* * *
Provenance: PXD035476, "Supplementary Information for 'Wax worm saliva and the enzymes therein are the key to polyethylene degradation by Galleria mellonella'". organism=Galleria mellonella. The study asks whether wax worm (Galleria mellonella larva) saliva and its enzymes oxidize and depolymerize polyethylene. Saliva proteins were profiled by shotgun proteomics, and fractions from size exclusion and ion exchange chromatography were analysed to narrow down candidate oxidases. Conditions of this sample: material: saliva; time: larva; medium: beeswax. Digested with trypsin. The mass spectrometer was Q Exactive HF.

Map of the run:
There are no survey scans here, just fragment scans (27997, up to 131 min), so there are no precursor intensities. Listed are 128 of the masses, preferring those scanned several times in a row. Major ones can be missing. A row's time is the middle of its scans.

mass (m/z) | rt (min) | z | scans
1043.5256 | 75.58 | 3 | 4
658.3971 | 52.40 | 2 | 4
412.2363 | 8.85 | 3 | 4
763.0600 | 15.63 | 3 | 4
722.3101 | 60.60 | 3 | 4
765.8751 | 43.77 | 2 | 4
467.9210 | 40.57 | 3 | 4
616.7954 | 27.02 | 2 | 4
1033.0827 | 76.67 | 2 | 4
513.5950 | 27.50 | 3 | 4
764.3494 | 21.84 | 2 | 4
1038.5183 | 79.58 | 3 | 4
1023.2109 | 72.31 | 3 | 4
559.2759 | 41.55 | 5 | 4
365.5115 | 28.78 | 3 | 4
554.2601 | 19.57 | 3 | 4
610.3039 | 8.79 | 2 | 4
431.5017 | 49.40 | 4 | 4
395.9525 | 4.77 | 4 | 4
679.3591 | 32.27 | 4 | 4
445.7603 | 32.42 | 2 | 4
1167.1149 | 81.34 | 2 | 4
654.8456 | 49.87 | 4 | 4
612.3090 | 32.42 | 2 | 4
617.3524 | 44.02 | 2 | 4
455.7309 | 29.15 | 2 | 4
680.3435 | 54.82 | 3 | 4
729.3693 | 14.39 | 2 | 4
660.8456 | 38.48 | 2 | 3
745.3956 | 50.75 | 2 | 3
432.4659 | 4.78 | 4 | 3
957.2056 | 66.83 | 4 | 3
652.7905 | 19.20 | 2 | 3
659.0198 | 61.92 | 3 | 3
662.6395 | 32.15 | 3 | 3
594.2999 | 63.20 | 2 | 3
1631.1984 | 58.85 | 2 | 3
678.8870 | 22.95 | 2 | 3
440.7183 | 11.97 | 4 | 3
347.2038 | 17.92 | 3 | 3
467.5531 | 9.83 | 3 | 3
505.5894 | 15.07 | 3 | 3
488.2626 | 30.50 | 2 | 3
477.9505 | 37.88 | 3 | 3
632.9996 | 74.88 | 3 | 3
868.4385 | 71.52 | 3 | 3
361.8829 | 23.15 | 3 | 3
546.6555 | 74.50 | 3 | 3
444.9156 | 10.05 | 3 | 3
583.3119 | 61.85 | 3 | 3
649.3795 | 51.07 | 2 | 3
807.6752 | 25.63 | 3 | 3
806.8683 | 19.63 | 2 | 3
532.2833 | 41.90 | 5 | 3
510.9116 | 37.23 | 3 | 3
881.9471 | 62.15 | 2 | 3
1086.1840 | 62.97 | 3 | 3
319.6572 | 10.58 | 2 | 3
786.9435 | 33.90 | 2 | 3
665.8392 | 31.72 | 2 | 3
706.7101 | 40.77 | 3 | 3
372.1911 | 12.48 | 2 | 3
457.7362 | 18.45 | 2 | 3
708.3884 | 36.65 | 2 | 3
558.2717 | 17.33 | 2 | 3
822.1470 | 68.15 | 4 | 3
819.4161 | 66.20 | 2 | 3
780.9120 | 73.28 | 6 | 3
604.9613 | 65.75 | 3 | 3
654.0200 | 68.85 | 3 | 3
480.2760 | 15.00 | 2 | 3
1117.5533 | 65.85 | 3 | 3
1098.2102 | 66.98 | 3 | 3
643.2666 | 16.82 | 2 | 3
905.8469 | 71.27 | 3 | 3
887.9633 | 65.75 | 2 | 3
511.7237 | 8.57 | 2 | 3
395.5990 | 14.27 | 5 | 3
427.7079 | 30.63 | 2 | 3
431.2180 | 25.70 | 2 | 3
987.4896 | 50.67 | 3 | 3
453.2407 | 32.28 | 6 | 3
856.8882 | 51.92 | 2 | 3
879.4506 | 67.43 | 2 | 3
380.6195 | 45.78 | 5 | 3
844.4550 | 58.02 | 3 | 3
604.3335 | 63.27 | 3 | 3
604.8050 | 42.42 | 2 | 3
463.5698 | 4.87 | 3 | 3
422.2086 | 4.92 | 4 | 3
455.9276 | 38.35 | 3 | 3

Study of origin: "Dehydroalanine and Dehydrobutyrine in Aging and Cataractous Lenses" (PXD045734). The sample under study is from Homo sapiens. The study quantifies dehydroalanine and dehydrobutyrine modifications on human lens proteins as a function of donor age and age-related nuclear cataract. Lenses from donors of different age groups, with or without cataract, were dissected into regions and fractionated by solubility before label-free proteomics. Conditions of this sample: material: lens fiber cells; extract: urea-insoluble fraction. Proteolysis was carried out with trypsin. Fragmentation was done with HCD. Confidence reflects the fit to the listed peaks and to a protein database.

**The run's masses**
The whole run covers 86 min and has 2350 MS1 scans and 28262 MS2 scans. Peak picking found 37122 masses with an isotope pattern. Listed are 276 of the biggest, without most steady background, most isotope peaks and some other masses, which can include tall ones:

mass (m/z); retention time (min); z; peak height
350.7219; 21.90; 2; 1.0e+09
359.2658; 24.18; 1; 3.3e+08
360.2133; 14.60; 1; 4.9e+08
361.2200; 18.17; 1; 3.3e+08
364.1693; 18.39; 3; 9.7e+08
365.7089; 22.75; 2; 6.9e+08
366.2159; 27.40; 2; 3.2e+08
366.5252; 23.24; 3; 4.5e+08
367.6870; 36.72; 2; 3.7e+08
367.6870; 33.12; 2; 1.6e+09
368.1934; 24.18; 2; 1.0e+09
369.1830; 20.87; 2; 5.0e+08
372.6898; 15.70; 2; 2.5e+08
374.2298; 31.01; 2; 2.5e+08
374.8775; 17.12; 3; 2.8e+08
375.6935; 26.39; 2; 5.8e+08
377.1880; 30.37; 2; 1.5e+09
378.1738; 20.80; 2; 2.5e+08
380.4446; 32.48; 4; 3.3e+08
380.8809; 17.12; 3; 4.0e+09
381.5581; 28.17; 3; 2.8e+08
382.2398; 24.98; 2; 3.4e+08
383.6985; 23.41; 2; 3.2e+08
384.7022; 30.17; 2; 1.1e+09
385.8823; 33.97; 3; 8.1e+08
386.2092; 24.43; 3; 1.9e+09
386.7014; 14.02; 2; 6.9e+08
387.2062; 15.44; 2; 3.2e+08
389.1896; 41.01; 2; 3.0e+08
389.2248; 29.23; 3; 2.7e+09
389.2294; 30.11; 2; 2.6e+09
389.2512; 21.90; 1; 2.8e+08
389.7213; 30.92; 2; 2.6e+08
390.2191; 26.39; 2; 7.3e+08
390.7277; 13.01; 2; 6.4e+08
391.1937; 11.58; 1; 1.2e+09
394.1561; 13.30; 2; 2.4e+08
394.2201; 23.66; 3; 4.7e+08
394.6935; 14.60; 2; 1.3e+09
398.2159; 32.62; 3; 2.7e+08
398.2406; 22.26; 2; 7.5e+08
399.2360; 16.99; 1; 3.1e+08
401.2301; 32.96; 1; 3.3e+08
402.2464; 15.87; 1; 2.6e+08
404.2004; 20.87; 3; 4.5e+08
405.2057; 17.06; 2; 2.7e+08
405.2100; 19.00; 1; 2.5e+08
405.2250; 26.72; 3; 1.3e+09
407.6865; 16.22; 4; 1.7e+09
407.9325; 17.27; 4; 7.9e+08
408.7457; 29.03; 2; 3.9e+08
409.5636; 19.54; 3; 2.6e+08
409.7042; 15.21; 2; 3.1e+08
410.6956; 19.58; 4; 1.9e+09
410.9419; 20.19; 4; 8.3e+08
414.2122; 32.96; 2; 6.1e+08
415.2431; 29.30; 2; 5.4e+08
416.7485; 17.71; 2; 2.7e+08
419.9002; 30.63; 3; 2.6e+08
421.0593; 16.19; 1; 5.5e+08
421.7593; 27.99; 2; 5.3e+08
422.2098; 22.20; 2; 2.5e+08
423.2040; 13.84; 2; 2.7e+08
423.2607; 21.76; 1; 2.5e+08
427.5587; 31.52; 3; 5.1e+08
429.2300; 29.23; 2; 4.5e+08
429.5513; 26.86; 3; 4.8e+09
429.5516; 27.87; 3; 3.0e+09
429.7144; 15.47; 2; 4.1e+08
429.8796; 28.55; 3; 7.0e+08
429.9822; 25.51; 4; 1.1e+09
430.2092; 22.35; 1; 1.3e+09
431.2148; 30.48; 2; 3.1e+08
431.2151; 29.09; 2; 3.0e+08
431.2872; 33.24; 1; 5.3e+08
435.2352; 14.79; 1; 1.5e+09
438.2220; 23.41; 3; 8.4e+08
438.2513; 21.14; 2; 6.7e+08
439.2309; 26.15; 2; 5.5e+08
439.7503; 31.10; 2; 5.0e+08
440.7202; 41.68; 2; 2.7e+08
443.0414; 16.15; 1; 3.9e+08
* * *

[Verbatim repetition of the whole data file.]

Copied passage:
Provenance: PXD035476, "Supplementary Information for 'Wax worm saliva and the enzymes therein are the key to polyethylene degradation by Galleria mellonella'". organism=Galleria mellonella. The study asks whether wax worm (Galleria mellonella larva) saliva and its enzymes oxidize and depolymerize polyethylene. Saliva proteins were profiled by shotgun proteomics, and fractions from size exclusion and ion exchange chromatography were analysed to narrow down candidate oxidases. Conditions of this sample: material: saliva; time: larva; medium: beeswax. Digested with trypsin. The mass spectrometer was Q Exactive HF.

Map of the run:
There are no survey scans here, just fragment scans (27997, up to 131 min), so there are no precursor intensities. Listed are 128 of the masses, preferring those scanned several times in a row. Major ones can be missing. A row's time is the middle of its scans.

mass (m/z) | rt (min) | z | scans
1043.5256 | 75.58 | 3 | 4
658.3971 | 52.40 | 2 | 4
412.2363 | 8.85 | 3 | 4
763.0600 | 15.63 | 3 | 4
722.3101 | 60.60 | 3 | 4
765.8751 | 43.77 | 2 | 4
467.9210 | 40.57 | 3 | 4
616.7954 | 27.02 | 2 | 4
1033.0827 | 76.67 | 2 | 4
513.5950 | 27.50 | 3 | 4
764.3494 | 21.84 | 2 | 4
1038.5183 | 79.58 | 3 | 4
1023.2109 | 72.31 | 3 | 4
559.2759 | 41.55 | 5 | 4
365.5115 | 28.78 | 3 | 4
554.2601 | 19.57 | 3 | 4
610.3039 | 8.79 | 2 | 4
431.5017 | 49.40 | 4 | 4
395.9525 | 4.77 | 4 | 4
679.3591 | 32.27 | 4 | 4
445.7603 | 32.42 | 2 | 4
1167.1149 | 81.34 | 2 | 4
654.8456 | 49.87 | 4 | 4
612.3090 | 32.42 | 2 | 4
617.3524 | 44.02 | 2 | 4
455.7309 | 29.15 | 2 | 4
680.3435 | 54.82 | 3 | 4
729.3693 | 14.39 | 2 | 4
660.8456 | 38.48 | 2 | 3
745.3956 | 50.75 | 2 | 3
432.4659 | 4.78 | 4 | 3
957.2056 | 66.83 | 4 | 3
652.7905 | 19.20 | 2 | 3
659.0198 | 61.92 | 3 | 3
662.6395 | 32.15 | 3 | 3
594.2999 | 63.20 | 2 | 3
1631.1984 | 58.85 | 2 | 3
678.8870 | 22.95 | 2 | 3
440.7183 | 11.97 | 4 | 3
347.2038 | 17.92 | 3 | 3
467.5531 | 9.83 | 3 | 3
505.5894 | 15.07 | 3 | 3
488.2626 | 30.50 | 2 | 3
477.9505 | 37.88 | 3 | 3
632.9996 | 74.88 | 3 | 3
868.4385 | 71.52 | 3 | 3
361.8829 | 23.15 | 3 | 3
546.6555 | 74.50 | 3 | 3
444.9156 | 10.05 | 3 | 3
583.3119 | 61.85 | 3 | 3
649.3795 | 51.07 | 2 | 3
807.6752 | 25.63 | 3 | 3
806.8683 | 19.63 | 2 | 3
532.2833 | 41.90 | 5 | 3
510.9116 | 37.23 | 3 | 3
881.9471 | 62.15 | 2 | 3
1086.1840 | 62.97 | 3 | 3
319.6572 | 10.58 | 2 | 3
786.9435 | 33.90 | 2 | 3
665.8392 | 31.72 | 2 | 3
706.7101 | 40.77 | 3 | 3
372.1911 | 12.48 | 2 | 3
457.7362 | 18.45 | 2 | 3
708.3884 | 36.65 | 2 | 3
558.2717 | 17.33 | 2 | 3
822.1470 | 68.15 | 4 | 3
819.4161 | 66.20 | 2 | 3
780.9120 | 73.28 | 6 | 3
604.9613 | 65.75 | 3 | 3
654.0200 | 68.85 | 3 | 3
480.2760 | 15.00 | 2 | 3
1117.5533 | 65.85 | 3 | 3
1098.2102 | 66.98 | 3 | 3
643.2666 | 16.82 | 2 | 3
905.8469 | 71.27 | 3 | 3
887.9633 | 65.75 | 2 | 3
511.7237 | 8.57 | 2 | 3
395.5990 | 14.27 | 5 | 3
427.7079 | 30.63 | 2 | 3
431.2180 | 25.70 | 2 | 3
987.4896 | 50.67 | 3 | 3
453.2407 | 32.28 | 6 | 3
856.8882 | 51.92 | 2 | 3
879.4506 | 67.43 | 2 | 3
380.6195 | 45.78 | 5 | 3
844.4550 | 58.02 | 3 | 3
604.3335 | 63.27 | 3 | 3
604.8050 | 42.42 | 2 | 3
463.5698 | 4.87 | 3 | 3
422.2086 | 4.92 | 4 | 3
455.9276 | 38.35 | 3 | 3

Study of origin: "Dehydroalanine and Dehydrobutyrine in Aging and Cataractous Lenses" (PXD045734). The sample under study is from Homo sapiens. The study quantifies dehydroalanine and dehydrobutyrine modifications on human lens proteins as a function of donor age and age-related nuclear cataract. Lenses from donors of different age groups, with or without cataract, were dissected into regions and fractionated by solubility before label-free proteomics. Conditions of this sample: material: lens fiber cells; extract: urea-insoluble fraction. Proteolysis was carried out with trypsin. Fragmentation was done with HCD. Confidence reflects the fit to the listed peaks and to a protein database.

**The run's masses**
The whole run covers 86 min and has 2350 MS1 scans and 28262 MS2 scans. Peak picking found 37122 masses with an isotope pattern. Listed are 276 of the biggest, without most steady background, most isotope peaks and some other masses, which can include tall ones:

mass (m/z); retention time (min); z; peak height
350.7219; 21.90; 2; 1.0e+09
359.2658; 24.18; 1; 3.3e+08
360.2133; 14.60; 1; 4.9e+08
361.2200; 18.17; 1; 3.3e+08
364.1693; 18.39; 3; 9.7e+08
365.7089; 22.75; 2; 6.9e+08
366.2159; 27.40; 2; 3.2e+08
366.5252; 23.24; 3; 4.5e+08
367.6870; 36.72; 2; 3.7e+08
367.6870; 33.12; 2; 1.6e+09
368.1934; 24.18; 2; 1.0e+09
369.1830; 20.87; 2; 5.0e+08
372.6898; 15.70; 2; 2.5e+08
374.2298; 31.01; 2; 2.5e+08
374.8775; 17.12; 3; 2.8e+08
375.6935; 26.39; 2; 5.8e+08
377.1880; 30.37; 2; 1.5e+09
378.1738; 20.80; 2; 2.5e+08
380.4446; 32.48; 4; 3.3e+08
380.8809; 17.12; 3; 4.0e+09
381.5581; 28.17; 3; 2.8e+08
382.2398; 24.98; 2; 3.4e+08
383.6985; 23.41; 2; 3.2e+08
384.7022; 30.17; 2; 1.1e+09
385.8823; 33.97; 3; 8.1e+08
386.2092; 24.43; 3; 1.9e+09
386.7014; 14.02; 2; 6.9e+08
387.2062; 15.44; 2; 3.2e+08
389.1896; 41.01; 2; 3.0e+08
389.2248; 29.23; 3; 2.7e+09
389.2294; 30.11; 2; 2.6e+09
389.2512; 21.90; 1; 2.8e+08
389.7213; 30.92; 2; 2.6e+08
390.2191; 26.39; 2; 7.3e+08
390.7277; 13.01; 2; 6.4e+08
391.1937; 11.58; 1; 1.2e+09
394.1561; 13.30; 2; 2.4e+08
394.2201; 23.66; 3; 4.7e+08
394.6935; 14.60; 2; 1.3e+09
398.2159; 32.62; 3; 2.7e+08
398.2406; 22.26; 2; 7.5e+08
399.2360; 16.99; 1; 3.1e+08
401.2301; 32.96; 1; 3.3e+08
402.2464; 15.87; 1; 2.6e+08
404.2004; 20.87; 3; 4.5e+08
405.2057; 17.06; 2; 2.7e+08
405.2100; 19.00; 1; 2.5e+08
405.2250; 26.72; 3; 1.3e+09
407.6865; 16.22; 4; 1.7e+09
407.9325; 17.27; 4; 7.9e+08
408.7457; 29.03; 2; 3.9e+08
409.5636; 19.54; 3; 2.6e+08
409.7042; 15.21; 2; 3.1e+08
410.6956; 19.58; 4; 1.9e+09
410.9419; 20.19; 4; 8.3e+08
414.2122; 32.96; 2; 6.1e+08
415.2431; 29.30; 2; 5.4e+08
416.7485; 17.71; 2; 2.7e+08
419.9002; 30.63; 3; 2.6e+08
421.0593; 16.19; 1; 5.5e+08
421.7593; 27.99; 2; 5.3e+08
422.2098; 22.20; 2; 2.5e+08
423.2040; 13.84; 2; 2.7e+08
423.2607; 21.76; 1; 2.5e+08
427.5587; 31.52; 3; 5.1e+08
429.2300; 29.23; 2; 4.5e+08
429.5513; 26.86; 3; 4.8e+09
429.5516; 27.87; 3; 3.0e+09
429.7144; 15.47; 2; 4.1e+08
429.8796; 28.55; 3; 7.0e+08
429.9822; 25.51; 4; 1.1e+09
430.2092; 22.35; 1; 1.3e+09
431.2148; 30.48; 2; 3.1e+08
431.2151; 29.09; 2; 3.0e+08
431.2872; 33.24; 1; 5.3e+08
435.2352; 14.79; 1; 1.5e+09
438.2220; 23.41; 3; 8.4e+08
438.2513; 21.14; 2; 6.7e+08
439.2309; 26.15; 2; 5.5e+08
439.7503; 31.10; 2; 5.0e+08
440.7202; 41.68; 2; 2.7e+08
443.0414; 16.15; 1; 3.9e+08